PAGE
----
Credit: Kirby Lee/Image of Sport-US PRESSWIRE
Eric Gordon is set to begin the most important season of his young career.
Eric Gordon's only been a Hornet for 9 months, but it already feels like years. Game winners, injuries, comebacks from injuries, more injuries, more comebacks from injuries, activity in the community, pleas to join other communities... 9 months. The question of "will New Orleans keep him?" is once more superseded by the question it originally supplanted - "will Eric Gordon become a superstar?" One way or another - through excellence, mediocrity, or injury - 2013 will give us the answer.
New Orleans will continue to be a defense-first team under Monty Williams, especially with the addition of Anthony Davis, and as we've noted many times before, Eric Gordon is an exceptional on-ball defender when he's on the floor. Gordon's isolation defense with Los Angeles was excellent, a trend that continued in limited minutes in 2012. And it's really this aspect to his game that likely trumped long-term concerns about his health for Hornets management. If Gordon was simply an above average scorer with the prospect of maybe becoming a star scorer in a couple seasons, a max deal probably isn't worth it.
Critiques of Gordon as one-dimensional on offense still largely ring true at this point, but an elevated assist rate in 2011 and again in 2012 are good signs for the future. Gordon's primary value comes in the pick and roll, and with an excellent screen setter in Robin Lopez joining the team, opportunities to penetrate and pass to a weakside-cutting Anthony Davis should be plentiful. It would be unwise to expect Gordon to usurp extensive creating duties if Greivis Vasquez or Austin Rivers prove unsuccessful at the point, but at the same time, an assist percentage around 25% is not out of the question. For reference, Gordon was at 20% a year ago.
Returning to the defensive side, Gordon will be largely expected to reprise Trevor Ariza's role. Gordon lacks Ariza's length and isn't nearly as efficient in playing passing lanes, but Ariza was also a significantly more upright defender, raising issues against shiftier players. Gordon's increased leverage allows him to stick with quicker players, and as a result, he should be granted defensive matchups against some of the league's tougher covers at point guard (with players of the Russell Westbrook mold coming to mind immediately). This should prove especially important in 2012-2013, with Greivis Vasquez's ability to stop penetration from the point guard position still an open question. Vasquez is tall enough (6'6") to switch comfortably with Gordon; in many ways, inverted roles between the pair seem the more natural fit.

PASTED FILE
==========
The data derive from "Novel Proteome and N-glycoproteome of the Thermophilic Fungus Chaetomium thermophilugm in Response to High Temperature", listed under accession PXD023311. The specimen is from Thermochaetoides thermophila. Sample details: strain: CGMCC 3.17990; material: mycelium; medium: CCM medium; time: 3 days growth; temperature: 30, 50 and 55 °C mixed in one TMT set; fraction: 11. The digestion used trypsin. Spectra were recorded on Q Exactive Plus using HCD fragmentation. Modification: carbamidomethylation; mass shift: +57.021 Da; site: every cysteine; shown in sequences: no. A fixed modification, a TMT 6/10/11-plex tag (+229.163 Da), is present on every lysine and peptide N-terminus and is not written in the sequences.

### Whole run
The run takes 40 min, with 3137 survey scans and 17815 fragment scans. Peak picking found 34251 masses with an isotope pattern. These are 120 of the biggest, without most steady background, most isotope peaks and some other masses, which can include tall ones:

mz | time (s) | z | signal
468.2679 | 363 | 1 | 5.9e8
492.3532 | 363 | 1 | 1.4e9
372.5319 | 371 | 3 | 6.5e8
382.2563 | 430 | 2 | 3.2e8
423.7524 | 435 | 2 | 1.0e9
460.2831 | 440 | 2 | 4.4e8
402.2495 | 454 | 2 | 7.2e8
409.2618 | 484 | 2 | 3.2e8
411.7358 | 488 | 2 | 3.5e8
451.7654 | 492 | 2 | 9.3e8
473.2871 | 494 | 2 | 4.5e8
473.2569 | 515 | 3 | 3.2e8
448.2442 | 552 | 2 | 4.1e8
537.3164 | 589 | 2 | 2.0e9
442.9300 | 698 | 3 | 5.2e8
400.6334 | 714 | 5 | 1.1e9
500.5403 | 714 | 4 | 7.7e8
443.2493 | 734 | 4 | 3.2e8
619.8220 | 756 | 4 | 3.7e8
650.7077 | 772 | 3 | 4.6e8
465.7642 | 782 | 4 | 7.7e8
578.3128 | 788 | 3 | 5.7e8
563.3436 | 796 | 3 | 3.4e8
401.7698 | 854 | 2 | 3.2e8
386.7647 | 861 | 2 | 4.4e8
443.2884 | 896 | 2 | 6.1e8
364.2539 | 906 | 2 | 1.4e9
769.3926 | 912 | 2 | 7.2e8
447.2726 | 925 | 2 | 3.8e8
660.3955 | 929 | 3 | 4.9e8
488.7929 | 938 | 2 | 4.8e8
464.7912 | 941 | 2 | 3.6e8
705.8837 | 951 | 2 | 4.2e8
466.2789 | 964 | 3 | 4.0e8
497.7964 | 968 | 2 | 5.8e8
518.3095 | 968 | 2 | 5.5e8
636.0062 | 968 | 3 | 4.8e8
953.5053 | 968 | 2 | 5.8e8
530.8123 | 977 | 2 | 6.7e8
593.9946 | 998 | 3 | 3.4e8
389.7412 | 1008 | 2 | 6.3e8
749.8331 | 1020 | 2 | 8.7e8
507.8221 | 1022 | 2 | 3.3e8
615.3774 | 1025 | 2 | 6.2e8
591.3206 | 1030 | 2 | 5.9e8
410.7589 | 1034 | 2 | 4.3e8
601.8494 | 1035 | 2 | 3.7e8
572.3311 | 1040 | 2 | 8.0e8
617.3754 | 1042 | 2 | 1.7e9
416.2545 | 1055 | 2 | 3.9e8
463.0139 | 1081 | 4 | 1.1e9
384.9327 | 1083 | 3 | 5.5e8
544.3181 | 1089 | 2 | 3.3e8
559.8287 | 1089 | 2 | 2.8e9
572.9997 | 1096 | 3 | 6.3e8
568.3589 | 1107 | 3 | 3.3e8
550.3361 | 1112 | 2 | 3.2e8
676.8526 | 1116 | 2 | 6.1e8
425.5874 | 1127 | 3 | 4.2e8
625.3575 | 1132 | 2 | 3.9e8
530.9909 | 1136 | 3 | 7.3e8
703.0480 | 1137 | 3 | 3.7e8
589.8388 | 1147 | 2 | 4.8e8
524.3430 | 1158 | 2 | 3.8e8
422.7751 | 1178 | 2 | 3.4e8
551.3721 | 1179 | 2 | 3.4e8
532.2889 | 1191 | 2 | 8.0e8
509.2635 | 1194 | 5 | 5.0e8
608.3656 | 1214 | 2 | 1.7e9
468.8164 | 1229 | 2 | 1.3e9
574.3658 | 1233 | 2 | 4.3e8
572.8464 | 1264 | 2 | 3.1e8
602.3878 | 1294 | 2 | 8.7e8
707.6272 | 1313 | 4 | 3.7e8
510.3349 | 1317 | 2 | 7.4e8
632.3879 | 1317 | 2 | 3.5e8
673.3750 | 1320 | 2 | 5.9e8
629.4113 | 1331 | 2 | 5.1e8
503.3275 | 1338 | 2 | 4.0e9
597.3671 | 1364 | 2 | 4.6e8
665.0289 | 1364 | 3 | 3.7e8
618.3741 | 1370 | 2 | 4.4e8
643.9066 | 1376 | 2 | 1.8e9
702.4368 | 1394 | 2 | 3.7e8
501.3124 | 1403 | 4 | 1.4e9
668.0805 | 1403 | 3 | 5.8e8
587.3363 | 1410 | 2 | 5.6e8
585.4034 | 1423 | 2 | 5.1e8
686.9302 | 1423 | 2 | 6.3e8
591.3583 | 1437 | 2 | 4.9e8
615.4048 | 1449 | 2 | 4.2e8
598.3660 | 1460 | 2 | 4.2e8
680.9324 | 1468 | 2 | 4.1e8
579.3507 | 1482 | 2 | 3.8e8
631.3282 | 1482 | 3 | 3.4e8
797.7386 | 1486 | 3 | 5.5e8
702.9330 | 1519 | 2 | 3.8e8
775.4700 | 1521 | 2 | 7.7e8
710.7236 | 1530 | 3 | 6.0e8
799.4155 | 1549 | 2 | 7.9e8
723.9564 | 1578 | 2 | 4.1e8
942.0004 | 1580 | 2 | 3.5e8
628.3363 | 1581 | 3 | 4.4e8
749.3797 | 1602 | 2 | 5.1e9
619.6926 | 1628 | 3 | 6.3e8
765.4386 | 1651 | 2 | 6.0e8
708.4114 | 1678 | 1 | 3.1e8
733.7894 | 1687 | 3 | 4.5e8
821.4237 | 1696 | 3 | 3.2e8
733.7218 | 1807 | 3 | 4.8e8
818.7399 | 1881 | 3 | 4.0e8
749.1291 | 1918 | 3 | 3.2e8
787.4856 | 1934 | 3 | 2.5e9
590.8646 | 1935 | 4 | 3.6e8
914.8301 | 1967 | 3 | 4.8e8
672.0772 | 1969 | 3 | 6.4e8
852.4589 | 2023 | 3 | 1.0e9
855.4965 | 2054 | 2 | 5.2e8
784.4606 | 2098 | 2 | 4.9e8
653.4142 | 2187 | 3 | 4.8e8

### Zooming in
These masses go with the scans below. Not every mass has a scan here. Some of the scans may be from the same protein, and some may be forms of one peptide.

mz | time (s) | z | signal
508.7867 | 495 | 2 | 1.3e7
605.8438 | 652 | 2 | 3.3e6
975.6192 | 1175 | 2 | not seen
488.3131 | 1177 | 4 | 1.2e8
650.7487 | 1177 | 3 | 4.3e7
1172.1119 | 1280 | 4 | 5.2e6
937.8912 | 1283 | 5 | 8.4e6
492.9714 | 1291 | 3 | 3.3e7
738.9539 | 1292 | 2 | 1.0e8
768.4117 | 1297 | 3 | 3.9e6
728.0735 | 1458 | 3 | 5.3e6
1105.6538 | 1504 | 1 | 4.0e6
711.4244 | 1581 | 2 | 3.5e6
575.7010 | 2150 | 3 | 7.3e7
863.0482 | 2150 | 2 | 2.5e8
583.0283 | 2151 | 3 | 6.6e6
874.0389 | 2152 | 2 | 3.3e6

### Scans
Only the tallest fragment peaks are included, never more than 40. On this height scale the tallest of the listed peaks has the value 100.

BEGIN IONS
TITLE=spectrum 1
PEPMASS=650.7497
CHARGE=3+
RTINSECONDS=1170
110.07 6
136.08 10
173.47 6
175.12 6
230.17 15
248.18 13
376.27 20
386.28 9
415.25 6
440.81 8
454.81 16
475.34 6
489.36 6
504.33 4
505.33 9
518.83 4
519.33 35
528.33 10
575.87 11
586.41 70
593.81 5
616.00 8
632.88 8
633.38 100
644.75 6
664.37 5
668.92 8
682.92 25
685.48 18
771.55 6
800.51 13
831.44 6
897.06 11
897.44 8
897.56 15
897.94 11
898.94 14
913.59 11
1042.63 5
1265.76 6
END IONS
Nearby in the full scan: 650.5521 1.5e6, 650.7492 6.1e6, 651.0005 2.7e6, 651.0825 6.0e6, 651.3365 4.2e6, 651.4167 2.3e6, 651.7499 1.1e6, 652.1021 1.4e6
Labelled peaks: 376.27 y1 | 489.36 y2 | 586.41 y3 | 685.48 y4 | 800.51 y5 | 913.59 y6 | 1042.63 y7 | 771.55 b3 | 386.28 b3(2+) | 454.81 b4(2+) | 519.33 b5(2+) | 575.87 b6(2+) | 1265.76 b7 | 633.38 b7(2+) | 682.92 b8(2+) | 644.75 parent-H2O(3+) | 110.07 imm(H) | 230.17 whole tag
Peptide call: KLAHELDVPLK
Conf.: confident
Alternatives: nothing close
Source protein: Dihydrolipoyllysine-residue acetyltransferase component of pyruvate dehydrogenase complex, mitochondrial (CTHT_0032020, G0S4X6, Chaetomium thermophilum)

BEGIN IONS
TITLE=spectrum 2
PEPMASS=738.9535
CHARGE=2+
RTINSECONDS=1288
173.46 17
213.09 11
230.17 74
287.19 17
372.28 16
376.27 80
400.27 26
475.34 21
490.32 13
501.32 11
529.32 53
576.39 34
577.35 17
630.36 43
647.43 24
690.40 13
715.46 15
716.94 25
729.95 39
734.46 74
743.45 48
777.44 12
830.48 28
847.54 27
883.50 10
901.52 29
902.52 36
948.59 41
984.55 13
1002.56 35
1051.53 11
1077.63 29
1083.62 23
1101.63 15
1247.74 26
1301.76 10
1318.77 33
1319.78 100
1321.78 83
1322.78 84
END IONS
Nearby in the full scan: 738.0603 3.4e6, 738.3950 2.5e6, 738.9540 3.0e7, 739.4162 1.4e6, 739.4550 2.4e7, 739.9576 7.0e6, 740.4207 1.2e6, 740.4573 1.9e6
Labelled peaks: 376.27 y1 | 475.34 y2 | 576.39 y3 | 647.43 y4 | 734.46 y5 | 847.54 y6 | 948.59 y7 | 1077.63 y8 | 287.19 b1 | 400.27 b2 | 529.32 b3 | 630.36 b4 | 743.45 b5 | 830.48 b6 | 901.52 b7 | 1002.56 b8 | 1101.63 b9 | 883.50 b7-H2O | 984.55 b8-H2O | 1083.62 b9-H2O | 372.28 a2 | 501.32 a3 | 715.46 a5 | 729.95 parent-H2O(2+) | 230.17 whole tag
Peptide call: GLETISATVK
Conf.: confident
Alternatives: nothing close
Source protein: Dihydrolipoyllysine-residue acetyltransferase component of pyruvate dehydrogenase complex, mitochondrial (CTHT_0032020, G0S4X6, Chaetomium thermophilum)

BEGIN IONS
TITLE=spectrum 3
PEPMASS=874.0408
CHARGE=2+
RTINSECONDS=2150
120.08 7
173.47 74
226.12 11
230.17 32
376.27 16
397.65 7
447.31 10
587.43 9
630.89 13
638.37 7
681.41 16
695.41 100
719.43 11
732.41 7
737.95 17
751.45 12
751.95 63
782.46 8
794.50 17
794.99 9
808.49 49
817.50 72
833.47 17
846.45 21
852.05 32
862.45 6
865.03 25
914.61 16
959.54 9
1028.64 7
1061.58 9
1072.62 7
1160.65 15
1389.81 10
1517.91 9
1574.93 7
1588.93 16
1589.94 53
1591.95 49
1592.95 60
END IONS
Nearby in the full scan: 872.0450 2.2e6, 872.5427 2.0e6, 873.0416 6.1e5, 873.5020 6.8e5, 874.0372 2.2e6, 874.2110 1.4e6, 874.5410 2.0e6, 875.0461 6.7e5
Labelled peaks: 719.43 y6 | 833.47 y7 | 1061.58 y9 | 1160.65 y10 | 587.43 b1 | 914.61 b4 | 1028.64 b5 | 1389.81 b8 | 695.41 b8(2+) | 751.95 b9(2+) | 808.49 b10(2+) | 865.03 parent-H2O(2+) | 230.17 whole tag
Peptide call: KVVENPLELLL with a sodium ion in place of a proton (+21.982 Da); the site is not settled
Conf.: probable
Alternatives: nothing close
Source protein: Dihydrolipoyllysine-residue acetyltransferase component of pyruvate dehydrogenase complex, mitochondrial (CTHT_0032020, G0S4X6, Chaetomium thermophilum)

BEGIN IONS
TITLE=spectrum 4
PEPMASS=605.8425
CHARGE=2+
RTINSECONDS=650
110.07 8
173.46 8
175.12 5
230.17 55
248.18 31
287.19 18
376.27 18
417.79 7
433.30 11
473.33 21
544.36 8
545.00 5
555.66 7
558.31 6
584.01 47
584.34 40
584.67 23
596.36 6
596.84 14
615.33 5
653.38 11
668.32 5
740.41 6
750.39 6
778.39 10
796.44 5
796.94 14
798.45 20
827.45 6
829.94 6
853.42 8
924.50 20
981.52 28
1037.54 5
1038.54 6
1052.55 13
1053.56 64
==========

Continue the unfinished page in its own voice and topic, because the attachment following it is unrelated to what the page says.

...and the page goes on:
With Ryan Anderson, Davis, and Lopez all on board (and all potentially starting), it wouldn't be a surprise to see more of Gordon's isolation plays be siphoned more towards pick and roll ones. On 71 P&R plays in 2012, Gordon posted the top offensive efficiency (1.21 points per possession) in the entire league, following up on his top-15 performance in 2011. And as the roll-man in P&R, Robin Lopez has annually ranked among the league's best for three consecutive years now. The Gordon-Davis combination will naturally be the most anticipated, but at least for the time being, the Gordon-Lopez pairing is the one that should pay immediate dividends.
What Constitutes Gordon Becoming a "Star?"
A great question and one that comes with, at best, nebulous answers. I'm a big proponent of analyzing teams and players by point differentials - what did they add and what did they take away, relative to a league average player at the position? A fuller version of this concept is here (and a reprisal of the concept for the 2012-2013 season is on the way as part of this preview series).
Gordon, as he's played to this point, has contributed about +1 points to team offensive point differential over the course of a full season. A +6 team (offense and defense combined) can generally be considered a contender; players don't eclipse +2 contributions offensively very often (LeBron James, Chris Paul, and Dwyane Wade have all done it recently). Gordon's offensive efficiency took a hit (in a small sample size) last year, dropping from 112 points per 100 possessions to about 105. Though his usage did go up (heavier usage often means lower efficiency), that's too large a drop-off in general.
If "stardom" is defined as a function of playing time and efficiency, Gordon will need to improve significantly on both counts. His defensive ability helps offset relative shortcomings on offense, but if the Hornets continue to look to him as their primary offensive star, we'll need to see jumps in playing time and quality - at the very least back to his 2010-2011 L.A. Clipper levels.
Stay healthy, for one. Everything else is entirely secondary; if another major injury strikes this season, the Hornets could have a very toxic asset on their hands. With the decision made to spend much of their significant cap space on Gordon and Ryan Anderson this offseason, New Orleans has gone all-in to start the Anthony Davis era. We'll soon learn if it was too much, too early, and the health of Eric Gordon's various appendages will play a critical role.